Monday, March 21 at 12:00pm - March 26 at 9:00pm
Week of events throughout Philadelphia!
10:30 a.m.- 12 p.m.: Live interview, Radio 1680
11:30 a.m.: Talk with the Civil Rights Committee of the Bar Association, 1101 Market
Street, 11th Floor
...(Co-sponsored by the Women's Rights Committee, Criminal Justice Section, National
Lawyers Guild and the Hispanic Bar Association of Pennsylvania)
11 a.m.: Women’s Studies Lounge (Room 821), Anderson Hall at Temple University, 1114
W Berks Street
7 p.m.: “I am a Revolutionary: Three Generations of Puerto Rican Women’s Resistance”
at Wooden Shoe Books, 704 South Street
Noon: Institute for Community Justice, 21 S. 12th Street, 7th Floor.
7 p.m.: University of Pennsylvania. Fireside Lounge, ARCH Building, 3601 Locust Walk.
Co-sponsored by Casa Latina and the Penn Women’s Center
4:30 p.m.: Youth United for Change, 1910 N. Front Street
7 p.m. Cristo y San Ambrosio church, 6th and Venango
Speaker Bio: Alicia Rodriguez was born on October 21, 1953, in Chicago, Illinois.
She grew up during the turbulent decades of the 1960s and 1970s, witnessing first
hand the atrocities committed against the civil rights and the anti-Vietnam war
movements. These and other life changing experiences deepened her awareness and
affinity with national liberation movements. They moved her to resist and
participate in Puerto Rico's anti-colonial struggle, which has been waged for more
than 500 years. On April 4, 1980 Alicia (along with her sister Lucy and other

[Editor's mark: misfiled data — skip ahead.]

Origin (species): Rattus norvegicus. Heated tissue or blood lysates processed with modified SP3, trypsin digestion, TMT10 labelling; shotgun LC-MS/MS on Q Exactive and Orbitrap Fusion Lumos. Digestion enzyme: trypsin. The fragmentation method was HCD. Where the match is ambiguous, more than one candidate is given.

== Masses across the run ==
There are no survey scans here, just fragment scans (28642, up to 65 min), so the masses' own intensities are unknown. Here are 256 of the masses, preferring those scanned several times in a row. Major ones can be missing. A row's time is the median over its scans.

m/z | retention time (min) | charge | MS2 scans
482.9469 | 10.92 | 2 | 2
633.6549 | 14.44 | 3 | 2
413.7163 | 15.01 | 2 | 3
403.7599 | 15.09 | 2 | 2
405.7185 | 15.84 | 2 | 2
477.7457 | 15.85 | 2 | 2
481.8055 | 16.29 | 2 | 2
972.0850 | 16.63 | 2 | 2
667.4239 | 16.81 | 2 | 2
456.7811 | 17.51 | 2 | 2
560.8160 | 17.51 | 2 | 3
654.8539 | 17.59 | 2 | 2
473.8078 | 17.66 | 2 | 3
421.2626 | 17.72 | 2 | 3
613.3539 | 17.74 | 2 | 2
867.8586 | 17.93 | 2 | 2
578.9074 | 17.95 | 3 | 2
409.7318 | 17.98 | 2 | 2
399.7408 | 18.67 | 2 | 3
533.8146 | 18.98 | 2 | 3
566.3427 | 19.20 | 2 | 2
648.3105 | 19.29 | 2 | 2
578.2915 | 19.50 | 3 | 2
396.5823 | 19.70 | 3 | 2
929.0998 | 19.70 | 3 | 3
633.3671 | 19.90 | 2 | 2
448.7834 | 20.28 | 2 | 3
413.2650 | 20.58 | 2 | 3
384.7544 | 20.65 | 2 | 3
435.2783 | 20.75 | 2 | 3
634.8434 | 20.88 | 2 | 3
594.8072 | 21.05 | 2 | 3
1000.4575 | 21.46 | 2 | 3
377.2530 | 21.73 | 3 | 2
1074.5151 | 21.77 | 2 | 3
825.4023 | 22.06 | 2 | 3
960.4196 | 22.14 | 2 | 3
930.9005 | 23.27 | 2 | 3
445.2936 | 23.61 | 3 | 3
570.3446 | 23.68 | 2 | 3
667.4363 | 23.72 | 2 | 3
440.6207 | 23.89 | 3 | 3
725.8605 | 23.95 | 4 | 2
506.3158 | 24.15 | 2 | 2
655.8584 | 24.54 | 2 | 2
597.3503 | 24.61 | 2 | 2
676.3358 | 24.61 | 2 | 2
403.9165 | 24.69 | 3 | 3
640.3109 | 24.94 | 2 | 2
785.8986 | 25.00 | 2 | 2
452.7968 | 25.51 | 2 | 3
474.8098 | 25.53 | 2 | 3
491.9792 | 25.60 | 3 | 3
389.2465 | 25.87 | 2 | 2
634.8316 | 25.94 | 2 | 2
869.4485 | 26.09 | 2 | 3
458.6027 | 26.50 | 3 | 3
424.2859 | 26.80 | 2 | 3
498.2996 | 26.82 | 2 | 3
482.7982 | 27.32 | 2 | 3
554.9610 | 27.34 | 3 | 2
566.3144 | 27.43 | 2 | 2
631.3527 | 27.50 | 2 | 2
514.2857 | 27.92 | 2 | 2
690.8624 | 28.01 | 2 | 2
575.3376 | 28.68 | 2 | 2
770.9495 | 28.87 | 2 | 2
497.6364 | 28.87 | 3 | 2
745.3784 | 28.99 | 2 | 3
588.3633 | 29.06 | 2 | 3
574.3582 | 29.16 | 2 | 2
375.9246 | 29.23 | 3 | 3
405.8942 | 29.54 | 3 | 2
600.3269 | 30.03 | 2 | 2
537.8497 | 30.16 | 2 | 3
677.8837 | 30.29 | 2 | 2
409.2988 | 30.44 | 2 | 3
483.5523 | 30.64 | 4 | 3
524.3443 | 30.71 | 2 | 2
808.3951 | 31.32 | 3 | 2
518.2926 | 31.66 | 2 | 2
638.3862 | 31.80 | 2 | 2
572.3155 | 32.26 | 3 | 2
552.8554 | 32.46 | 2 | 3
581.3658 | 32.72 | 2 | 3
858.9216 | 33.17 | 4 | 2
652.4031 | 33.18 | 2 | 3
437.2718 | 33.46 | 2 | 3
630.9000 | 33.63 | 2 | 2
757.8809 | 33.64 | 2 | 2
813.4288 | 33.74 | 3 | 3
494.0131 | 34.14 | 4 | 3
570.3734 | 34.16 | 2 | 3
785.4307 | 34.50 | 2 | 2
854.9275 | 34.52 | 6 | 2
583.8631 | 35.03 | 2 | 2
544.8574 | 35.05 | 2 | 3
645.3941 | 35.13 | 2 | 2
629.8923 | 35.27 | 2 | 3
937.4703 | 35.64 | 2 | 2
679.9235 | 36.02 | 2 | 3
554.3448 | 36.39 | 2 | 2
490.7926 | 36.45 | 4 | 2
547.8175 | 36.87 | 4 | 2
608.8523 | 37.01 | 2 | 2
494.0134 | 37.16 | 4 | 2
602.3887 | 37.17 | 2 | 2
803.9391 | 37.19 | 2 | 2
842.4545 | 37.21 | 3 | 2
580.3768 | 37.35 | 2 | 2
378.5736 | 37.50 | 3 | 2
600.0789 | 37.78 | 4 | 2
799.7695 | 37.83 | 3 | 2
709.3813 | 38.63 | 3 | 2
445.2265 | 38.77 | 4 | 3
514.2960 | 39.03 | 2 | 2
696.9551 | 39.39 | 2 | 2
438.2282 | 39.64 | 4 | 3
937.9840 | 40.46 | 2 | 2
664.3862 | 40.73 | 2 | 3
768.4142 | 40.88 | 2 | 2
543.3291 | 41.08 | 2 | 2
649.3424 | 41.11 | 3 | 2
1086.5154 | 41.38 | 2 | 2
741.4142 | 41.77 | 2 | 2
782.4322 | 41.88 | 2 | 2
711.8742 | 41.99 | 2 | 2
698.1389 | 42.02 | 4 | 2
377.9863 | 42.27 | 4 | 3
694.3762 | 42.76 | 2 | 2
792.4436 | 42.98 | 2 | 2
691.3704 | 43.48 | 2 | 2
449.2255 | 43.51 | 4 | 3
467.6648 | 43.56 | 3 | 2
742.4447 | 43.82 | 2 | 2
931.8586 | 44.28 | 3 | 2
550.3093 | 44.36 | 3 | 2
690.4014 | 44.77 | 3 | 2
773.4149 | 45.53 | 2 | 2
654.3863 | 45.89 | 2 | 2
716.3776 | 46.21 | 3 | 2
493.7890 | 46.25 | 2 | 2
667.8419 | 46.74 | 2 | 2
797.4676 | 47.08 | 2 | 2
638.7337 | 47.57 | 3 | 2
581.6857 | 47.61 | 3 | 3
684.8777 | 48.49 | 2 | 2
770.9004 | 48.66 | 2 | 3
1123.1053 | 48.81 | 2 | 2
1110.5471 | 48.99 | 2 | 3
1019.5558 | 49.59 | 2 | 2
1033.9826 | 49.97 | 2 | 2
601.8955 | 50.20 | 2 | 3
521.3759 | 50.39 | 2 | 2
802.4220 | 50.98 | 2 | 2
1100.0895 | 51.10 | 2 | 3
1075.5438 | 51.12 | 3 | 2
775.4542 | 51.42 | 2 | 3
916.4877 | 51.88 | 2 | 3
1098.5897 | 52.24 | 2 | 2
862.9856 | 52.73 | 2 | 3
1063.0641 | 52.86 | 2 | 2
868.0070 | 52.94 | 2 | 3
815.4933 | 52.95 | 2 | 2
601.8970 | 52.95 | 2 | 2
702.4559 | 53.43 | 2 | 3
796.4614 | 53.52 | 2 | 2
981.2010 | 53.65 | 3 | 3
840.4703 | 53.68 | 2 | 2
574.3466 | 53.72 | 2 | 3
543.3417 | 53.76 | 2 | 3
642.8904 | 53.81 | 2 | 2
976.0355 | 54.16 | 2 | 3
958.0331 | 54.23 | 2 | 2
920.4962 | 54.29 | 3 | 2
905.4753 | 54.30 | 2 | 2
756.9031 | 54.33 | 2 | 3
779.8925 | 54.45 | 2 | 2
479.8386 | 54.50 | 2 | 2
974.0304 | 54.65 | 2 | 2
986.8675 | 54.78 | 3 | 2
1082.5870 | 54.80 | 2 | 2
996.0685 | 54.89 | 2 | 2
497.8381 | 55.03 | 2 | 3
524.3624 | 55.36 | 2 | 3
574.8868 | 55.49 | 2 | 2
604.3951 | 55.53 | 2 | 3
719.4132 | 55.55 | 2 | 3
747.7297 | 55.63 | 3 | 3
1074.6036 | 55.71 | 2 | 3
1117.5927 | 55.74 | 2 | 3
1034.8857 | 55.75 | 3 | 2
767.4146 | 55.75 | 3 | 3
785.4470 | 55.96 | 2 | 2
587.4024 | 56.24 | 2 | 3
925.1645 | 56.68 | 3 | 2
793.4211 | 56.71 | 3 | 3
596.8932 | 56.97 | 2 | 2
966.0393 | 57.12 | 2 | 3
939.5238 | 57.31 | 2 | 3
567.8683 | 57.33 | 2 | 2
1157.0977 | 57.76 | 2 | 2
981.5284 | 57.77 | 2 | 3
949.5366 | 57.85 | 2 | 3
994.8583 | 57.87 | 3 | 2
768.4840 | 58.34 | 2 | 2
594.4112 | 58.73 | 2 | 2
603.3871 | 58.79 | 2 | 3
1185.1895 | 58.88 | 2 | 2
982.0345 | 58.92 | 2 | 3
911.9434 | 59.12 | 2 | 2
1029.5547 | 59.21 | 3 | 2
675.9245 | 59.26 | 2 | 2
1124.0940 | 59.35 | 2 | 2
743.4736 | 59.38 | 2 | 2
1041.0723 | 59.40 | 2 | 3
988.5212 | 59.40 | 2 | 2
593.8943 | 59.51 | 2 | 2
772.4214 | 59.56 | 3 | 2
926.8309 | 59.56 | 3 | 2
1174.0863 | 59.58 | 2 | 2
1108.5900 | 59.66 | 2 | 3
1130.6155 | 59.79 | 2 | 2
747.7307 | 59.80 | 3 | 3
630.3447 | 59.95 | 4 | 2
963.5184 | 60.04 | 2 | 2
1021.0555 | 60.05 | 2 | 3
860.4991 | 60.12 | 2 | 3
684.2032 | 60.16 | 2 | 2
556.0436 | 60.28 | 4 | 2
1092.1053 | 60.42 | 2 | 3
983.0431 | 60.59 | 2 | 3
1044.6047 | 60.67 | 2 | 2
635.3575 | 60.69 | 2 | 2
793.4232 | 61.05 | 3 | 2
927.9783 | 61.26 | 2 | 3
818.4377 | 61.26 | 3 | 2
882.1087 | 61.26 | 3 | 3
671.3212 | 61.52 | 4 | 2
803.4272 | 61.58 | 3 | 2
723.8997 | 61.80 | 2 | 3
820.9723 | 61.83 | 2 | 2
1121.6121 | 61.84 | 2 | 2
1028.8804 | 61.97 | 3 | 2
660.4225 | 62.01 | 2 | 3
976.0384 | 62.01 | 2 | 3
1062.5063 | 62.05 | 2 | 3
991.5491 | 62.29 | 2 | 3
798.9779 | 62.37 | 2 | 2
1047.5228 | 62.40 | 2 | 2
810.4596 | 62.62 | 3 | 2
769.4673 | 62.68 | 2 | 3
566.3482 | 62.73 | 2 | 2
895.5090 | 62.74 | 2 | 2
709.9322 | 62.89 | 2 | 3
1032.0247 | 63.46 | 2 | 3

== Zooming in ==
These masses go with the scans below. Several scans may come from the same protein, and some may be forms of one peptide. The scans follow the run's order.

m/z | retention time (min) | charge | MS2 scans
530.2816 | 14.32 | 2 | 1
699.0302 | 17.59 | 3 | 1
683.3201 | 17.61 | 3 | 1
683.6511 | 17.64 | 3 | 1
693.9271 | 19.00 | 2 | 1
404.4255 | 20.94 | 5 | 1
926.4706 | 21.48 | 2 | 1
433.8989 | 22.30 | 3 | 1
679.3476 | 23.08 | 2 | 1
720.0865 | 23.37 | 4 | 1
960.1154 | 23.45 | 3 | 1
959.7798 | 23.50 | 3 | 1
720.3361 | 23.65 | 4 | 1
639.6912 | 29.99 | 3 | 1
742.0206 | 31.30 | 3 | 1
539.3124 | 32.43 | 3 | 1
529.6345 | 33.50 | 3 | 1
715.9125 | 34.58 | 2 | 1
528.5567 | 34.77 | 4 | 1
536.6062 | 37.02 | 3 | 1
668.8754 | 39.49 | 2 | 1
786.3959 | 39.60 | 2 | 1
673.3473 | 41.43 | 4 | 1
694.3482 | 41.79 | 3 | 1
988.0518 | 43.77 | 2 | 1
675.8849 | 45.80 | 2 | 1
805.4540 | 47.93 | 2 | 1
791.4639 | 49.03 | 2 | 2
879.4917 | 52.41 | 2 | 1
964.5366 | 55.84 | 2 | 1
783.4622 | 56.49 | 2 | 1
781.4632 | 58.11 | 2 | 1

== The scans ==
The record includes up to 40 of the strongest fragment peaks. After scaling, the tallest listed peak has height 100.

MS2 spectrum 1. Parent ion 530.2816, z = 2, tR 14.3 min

comrades) was captured and charged with seditious conspiracy. Throughout her
capture, trial and incarceration, she maintained her position as an anti-colonial
political prisoner resisting the illegal U.S. occupation of her homeland. Alicia was
physically and verbally abused during her trial. In the first sixteen and a half
years in prison, she was housed in maximum security and never allowed outside of her
living unit without being escorted by a prison guard. Her mail was censored and she
was never allowed to phone anyone on the island of Puerto Rico. Still, she remained
an organizer in prison; she assisted in teaching a commercial arts and photography
class, participated in an Adult Literacy program, and was recruited by the medical
staff to be part of an AIDS educational mentor. She is one of eleven former Puerto
Rican political prisoners granted clemency by President Clinton in September 1999, a
move made possible by a victorious campaign which united the Puerto Rican people and
mobilized international solidarity. The campaign to release the Puerto Rican
political prisoners was so powerful that it served as a model and as a source of
inspiration for the successful struggle to force the US Navy out of Vieques in 2003.
It served as undeniable proof that when human beings exercise the right to struggle
for the freedom of mind and spirit victory is achieved. Since her release Alicia has
focused on establishing herself as a community potter. She designed and mobilized
community support which helped build her pottery workshop. This process goes hand in
hand with her participation in the campaign to release the remaining Puerto Rican
political prisoners, Oscar López Rivera and Avelino Claudio González.